Jack Houston’s Editorials in the OBU Bulletin: 25 October 1919
The Unsolved Riddle of Social Justice
When Stephen Leacock came to Montreal to take the chair of Political Economy in McGill University, he received the usual share of press notice of the most flattering kind. Leacock has a brilliant college career and held all the prizes.
Shortly after his installation, he appeared in public and, as a good teacher with a mission to enlighten the darkness in a backward colony, discussed the commodity nature of the metal gold, and put forward some of his ideas of what determined value.
Hugh Graham, then as now, was proprietor of the Montreal Star. In the little, bush-village of Athelstan, in the county of Huntington, he had been taught, in the little White School House, that “value” was determined by the law of “Supply and demand” and at the same time he had been taught to repeat, by wrote [sic=rote], the Shorter Catechism.
When Graham read of the Leacock heresy, he at once took occasion, editorially, to point out to the youthful professor, that no man could talk such nonsense and remain in the university endowed by the ripe and successful merchants of the Canadian Metropolis.
Leacock on consulting the Alumni decided that Hugh was right about the matter of holding the job. But, you never can keep a good man down, so Leacock turned his activities into other fields. Soon, he has secured a wider reputation, than economics would ever have given him, as a successful writer of the Nonsense Novels.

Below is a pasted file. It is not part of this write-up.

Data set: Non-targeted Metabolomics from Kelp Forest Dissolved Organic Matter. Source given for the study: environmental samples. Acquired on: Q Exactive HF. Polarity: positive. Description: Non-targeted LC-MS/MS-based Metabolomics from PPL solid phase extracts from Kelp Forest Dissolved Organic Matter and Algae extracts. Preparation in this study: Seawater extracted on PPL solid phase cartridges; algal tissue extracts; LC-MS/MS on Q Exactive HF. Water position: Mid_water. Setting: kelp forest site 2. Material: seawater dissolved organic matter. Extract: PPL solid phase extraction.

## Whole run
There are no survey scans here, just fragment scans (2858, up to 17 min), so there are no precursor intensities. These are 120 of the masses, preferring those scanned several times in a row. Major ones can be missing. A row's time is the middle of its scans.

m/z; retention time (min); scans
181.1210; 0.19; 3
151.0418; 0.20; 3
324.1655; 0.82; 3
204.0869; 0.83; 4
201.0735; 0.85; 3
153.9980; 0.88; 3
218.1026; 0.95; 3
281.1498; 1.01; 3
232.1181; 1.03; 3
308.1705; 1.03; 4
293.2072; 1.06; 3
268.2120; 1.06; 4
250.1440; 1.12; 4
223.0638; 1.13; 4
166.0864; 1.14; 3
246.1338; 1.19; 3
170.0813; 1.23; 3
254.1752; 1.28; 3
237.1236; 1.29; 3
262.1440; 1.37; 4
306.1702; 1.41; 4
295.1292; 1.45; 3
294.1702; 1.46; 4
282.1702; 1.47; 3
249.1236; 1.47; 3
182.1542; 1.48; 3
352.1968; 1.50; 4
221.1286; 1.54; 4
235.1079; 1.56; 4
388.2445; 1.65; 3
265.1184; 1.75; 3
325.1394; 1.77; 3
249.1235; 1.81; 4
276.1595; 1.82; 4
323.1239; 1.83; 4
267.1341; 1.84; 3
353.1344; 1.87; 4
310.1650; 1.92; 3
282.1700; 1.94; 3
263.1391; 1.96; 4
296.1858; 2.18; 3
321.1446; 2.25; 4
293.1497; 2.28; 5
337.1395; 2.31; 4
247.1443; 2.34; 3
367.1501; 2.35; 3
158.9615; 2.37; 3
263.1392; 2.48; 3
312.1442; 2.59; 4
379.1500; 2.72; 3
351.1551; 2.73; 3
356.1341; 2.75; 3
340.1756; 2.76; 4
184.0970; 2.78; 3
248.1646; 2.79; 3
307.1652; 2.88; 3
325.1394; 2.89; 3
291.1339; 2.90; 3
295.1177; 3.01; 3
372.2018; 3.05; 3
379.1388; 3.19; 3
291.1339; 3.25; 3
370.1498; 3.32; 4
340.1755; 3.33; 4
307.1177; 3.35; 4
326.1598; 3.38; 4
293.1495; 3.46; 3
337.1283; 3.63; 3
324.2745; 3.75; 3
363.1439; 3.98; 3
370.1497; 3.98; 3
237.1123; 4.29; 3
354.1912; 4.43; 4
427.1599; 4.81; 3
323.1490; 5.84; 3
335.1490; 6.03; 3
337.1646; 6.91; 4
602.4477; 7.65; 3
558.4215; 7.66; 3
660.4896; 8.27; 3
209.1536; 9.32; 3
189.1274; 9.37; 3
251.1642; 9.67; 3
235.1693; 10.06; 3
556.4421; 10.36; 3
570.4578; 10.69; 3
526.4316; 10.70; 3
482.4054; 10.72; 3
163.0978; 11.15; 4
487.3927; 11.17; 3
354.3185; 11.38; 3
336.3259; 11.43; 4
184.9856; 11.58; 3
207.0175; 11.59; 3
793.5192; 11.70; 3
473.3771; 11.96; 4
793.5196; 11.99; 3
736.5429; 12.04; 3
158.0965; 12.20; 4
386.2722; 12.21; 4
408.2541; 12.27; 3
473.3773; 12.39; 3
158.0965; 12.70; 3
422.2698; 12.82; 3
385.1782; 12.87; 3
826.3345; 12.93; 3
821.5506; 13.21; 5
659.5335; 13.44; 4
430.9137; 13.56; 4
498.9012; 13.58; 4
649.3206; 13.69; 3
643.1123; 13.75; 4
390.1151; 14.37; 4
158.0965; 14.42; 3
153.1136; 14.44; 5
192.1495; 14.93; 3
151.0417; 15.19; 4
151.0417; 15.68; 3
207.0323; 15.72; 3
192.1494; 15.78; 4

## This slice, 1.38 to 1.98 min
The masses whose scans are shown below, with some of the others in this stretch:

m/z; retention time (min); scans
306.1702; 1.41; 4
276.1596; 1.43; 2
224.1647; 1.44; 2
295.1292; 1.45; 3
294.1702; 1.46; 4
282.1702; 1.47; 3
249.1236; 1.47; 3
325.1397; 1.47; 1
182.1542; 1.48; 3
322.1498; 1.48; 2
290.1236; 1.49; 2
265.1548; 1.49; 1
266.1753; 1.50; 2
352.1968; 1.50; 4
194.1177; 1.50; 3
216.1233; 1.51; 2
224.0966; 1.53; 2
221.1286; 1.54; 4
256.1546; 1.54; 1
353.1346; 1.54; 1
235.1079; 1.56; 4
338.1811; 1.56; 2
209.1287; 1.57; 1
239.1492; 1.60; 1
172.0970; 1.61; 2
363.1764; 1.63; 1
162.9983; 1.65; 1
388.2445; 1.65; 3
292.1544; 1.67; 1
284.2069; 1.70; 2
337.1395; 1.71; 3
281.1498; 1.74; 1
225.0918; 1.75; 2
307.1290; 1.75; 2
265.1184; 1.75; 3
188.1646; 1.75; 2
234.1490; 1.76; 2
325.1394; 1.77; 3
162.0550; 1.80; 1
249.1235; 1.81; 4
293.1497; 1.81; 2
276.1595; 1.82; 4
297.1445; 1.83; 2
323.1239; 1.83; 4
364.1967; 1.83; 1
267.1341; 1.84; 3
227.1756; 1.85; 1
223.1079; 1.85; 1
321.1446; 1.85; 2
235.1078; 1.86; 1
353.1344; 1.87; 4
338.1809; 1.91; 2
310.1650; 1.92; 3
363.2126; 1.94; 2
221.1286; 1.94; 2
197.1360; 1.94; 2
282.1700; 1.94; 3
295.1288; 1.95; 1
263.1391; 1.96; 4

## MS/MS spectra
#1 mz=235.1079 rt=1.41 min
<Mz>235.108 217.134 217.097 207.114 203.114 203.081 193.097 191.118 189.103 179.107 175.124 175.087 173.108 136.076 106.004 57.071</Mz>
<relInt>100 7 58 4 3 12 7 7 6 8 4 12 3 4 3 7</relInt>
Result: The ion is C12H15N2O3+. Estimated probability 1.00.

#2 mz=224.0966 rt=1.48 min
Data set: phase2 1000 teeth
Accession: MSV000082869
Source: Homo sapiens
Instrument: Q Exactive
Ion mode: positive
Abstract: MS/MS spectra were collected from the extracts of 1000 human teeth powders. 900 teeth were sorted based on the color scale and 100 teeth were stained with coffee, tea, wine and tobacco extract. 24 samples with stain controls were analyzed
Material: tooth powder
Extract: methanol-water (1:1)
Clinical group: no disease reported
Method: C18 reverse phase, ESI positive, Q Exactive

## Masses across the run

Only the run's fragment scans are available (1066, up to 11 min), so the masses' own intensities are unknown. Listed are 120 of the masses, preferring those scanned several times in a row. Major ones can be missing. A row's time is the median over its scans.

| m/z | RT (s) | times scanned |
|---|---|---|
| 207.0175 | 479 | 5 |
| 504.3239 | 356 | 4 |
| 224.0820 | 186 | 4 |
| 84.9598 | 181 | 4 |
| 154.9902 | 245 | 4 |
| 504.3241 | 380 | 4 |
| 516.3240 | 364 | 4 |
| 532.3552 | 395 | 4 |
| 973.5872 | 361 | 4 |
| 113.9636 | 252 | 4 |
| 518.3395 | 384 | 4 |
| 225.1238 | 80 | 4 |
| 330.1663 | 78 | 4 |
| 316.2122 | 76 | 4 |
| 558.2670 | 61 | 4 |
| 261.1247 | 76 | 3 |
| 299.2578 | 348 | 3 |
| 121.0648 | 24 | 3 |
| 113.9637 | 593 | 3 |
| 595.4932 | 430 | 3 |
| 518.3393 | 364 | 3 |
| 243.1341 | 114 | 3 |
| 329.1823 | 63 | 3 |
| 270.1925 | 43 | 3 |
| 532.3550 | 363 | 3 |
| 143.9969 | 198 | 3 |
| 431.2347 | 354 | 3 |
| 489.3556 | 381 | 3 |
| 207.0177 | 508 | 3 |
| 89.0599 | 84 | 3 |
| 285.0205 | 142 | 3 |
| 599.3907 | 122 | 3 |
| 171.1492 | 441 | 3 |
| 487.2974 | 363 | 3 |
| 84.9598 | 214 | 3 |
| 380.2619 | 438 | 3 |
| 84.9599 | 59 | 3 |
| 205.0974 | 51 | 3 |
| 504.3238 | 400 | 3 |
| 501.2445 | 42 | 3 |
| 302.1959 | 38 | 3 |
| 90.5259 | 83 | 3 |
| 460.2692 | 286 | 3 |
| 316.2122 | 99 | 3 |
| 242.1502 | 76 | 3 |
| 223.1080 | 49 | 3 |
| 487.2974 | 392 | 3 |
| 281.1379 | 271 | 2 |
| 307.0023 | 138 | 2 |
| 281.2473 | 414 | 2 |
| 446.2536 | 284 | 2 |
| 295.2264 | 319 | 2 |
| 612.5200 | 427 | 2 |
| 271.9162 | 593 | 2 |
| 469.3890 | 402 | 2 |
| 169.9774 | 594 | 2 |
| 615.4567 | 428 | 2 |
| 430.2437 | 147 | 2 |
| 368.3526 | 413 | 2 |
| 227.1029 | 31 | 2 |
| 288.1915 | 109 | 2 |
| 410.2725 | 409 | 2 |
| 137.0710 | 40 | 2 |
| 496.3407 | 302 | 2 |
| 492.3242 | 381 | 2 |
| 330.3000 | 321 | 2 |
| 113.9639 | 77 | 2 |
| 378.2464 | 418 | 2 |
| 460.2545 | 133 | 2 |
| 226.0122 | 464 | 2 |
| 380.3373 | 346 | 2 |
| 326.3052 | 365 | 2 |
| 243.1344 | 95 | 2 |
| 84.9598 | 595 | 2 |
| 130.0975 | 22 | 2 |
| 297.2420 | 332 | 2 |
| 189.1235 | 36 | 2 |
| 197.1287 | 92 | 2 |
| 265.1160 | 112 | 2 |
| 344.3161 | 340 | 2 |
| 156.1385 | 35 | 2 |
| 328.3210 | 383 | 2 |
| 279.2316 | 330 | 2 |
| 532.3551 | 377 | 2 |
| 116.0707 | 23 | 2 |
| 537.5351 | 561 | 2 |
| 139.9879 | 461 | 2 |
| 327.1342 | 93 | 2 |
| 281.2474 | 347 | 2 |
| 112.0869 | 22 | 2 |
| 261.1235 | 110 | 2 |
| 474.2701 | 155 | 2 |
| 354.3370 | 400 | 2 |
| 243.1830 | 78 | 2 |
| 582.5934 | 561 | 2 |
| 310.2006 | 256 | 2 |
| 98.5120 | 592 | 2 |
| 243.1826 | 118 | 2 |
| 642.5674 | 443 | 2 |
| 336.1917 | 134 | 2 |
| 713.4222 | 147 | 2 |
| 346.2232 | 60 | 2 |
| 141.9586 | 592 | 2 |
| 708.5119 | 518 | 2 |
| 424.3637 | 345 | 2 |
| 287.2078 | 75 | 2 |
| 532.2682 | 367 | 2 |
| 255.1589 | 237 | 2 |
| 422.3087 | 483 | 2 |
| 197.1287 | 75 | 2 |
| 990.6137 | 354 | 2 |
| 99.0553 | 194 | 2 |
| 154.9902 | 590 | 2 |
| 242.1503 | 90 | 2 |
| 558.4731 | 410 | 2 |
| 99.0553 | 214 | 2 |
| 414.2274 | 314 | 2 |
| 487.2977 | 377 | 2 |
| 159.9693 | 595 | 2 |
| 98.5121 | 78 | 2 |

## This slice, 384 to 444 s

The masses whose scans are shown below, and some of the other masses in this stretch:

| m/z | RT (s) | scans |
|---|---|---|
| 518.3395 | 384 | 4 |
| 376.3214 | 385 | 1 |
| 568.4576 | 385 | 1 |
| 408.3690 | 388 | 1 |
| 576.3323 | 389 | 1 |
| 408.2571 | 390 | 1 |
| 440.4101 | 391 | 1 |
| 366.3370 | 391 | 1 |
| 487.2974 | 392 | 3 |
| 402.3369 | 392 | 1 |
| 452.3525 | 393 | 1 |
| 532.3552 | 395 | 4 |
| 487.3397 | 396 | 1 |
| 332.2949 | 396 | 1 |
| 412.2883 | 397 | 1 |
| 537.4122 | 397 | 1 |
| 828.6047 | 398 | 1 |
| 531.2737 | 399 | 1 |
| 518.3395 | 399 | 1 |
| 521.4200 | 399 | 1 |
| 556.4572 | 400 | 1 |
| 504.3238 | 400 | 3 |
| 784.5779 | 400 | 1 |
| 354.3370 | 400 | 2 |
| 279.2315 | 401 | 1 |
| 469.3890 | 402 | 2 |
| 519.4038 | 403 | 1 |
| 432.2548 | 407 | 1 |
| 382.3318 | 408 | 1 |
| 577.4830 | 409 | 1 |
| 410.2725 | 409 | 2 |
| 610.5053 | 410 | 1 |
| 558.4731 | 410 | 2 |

These novels are funny. The style of humor is that of the outrageous cartoonist, only done in verbal pictures. His characters put one in mind of pachyderms in frolic. If you want a scream, just buy one of Leacock’s books.
Long ago Leacock and Lord Atholstan became reconciled and now the Star is the publisher in chief of Leacock’s Unsolved Riddle of Social Justice. But there is suspicion abroad, that Graham is jealousy suspicious of the gold theory, and that Leacock is still possessed of the fear of discipline, all of which accounts for that magnum opus of humor, the Unsolved Riddle of Social Justice, by professor Stephen Leacock.
‘Tis True, ‘Tis Pity and Pity, ‘Tis ‘Tis True. The Conservative East
Niagara Falls is the home of Tom Moore, president of the Dominion Trades and Labor Congress. Everybody says Niagara Falls is the most conservative place in Ontario. That is, everybody in Niagara Falls says so. But if you jog over to Niagara on the lake, some 15 miles away, the workers there say “Oh, you can’t do anything here, we are the most conservative place in Ontario.”
At St. Catharine, Brantford, Windsor, London, Sarnia, Stratford, Kitchener, Guelph, Toronto, Ottawa, everywhere it was the same story. “Oh, you can’t do anything here; we are the most conservative place in Ontario.”
What does it all mean? What can it mean? There is but one answer, and that is there is a moving of the waters in the east, and everywhere the workers are waiting one on the other for someone to make the first move. They whisper in your ear, they steal silent glances, they timidly make and attempt to applaud and then furtively slip their hands in their pockets, fearful lest it might betray them. And then they appear to be ashamed of their actions.
Tom “What’s his name” instinctively let out a “Hear, Hear,” and that lone voice worked a miracle. Instantly a thousand voices welled “that’s the stuff” and it seemed as if the “conservatism of the east” had been destroyed and the mighty Niagara of progress has been unleashed.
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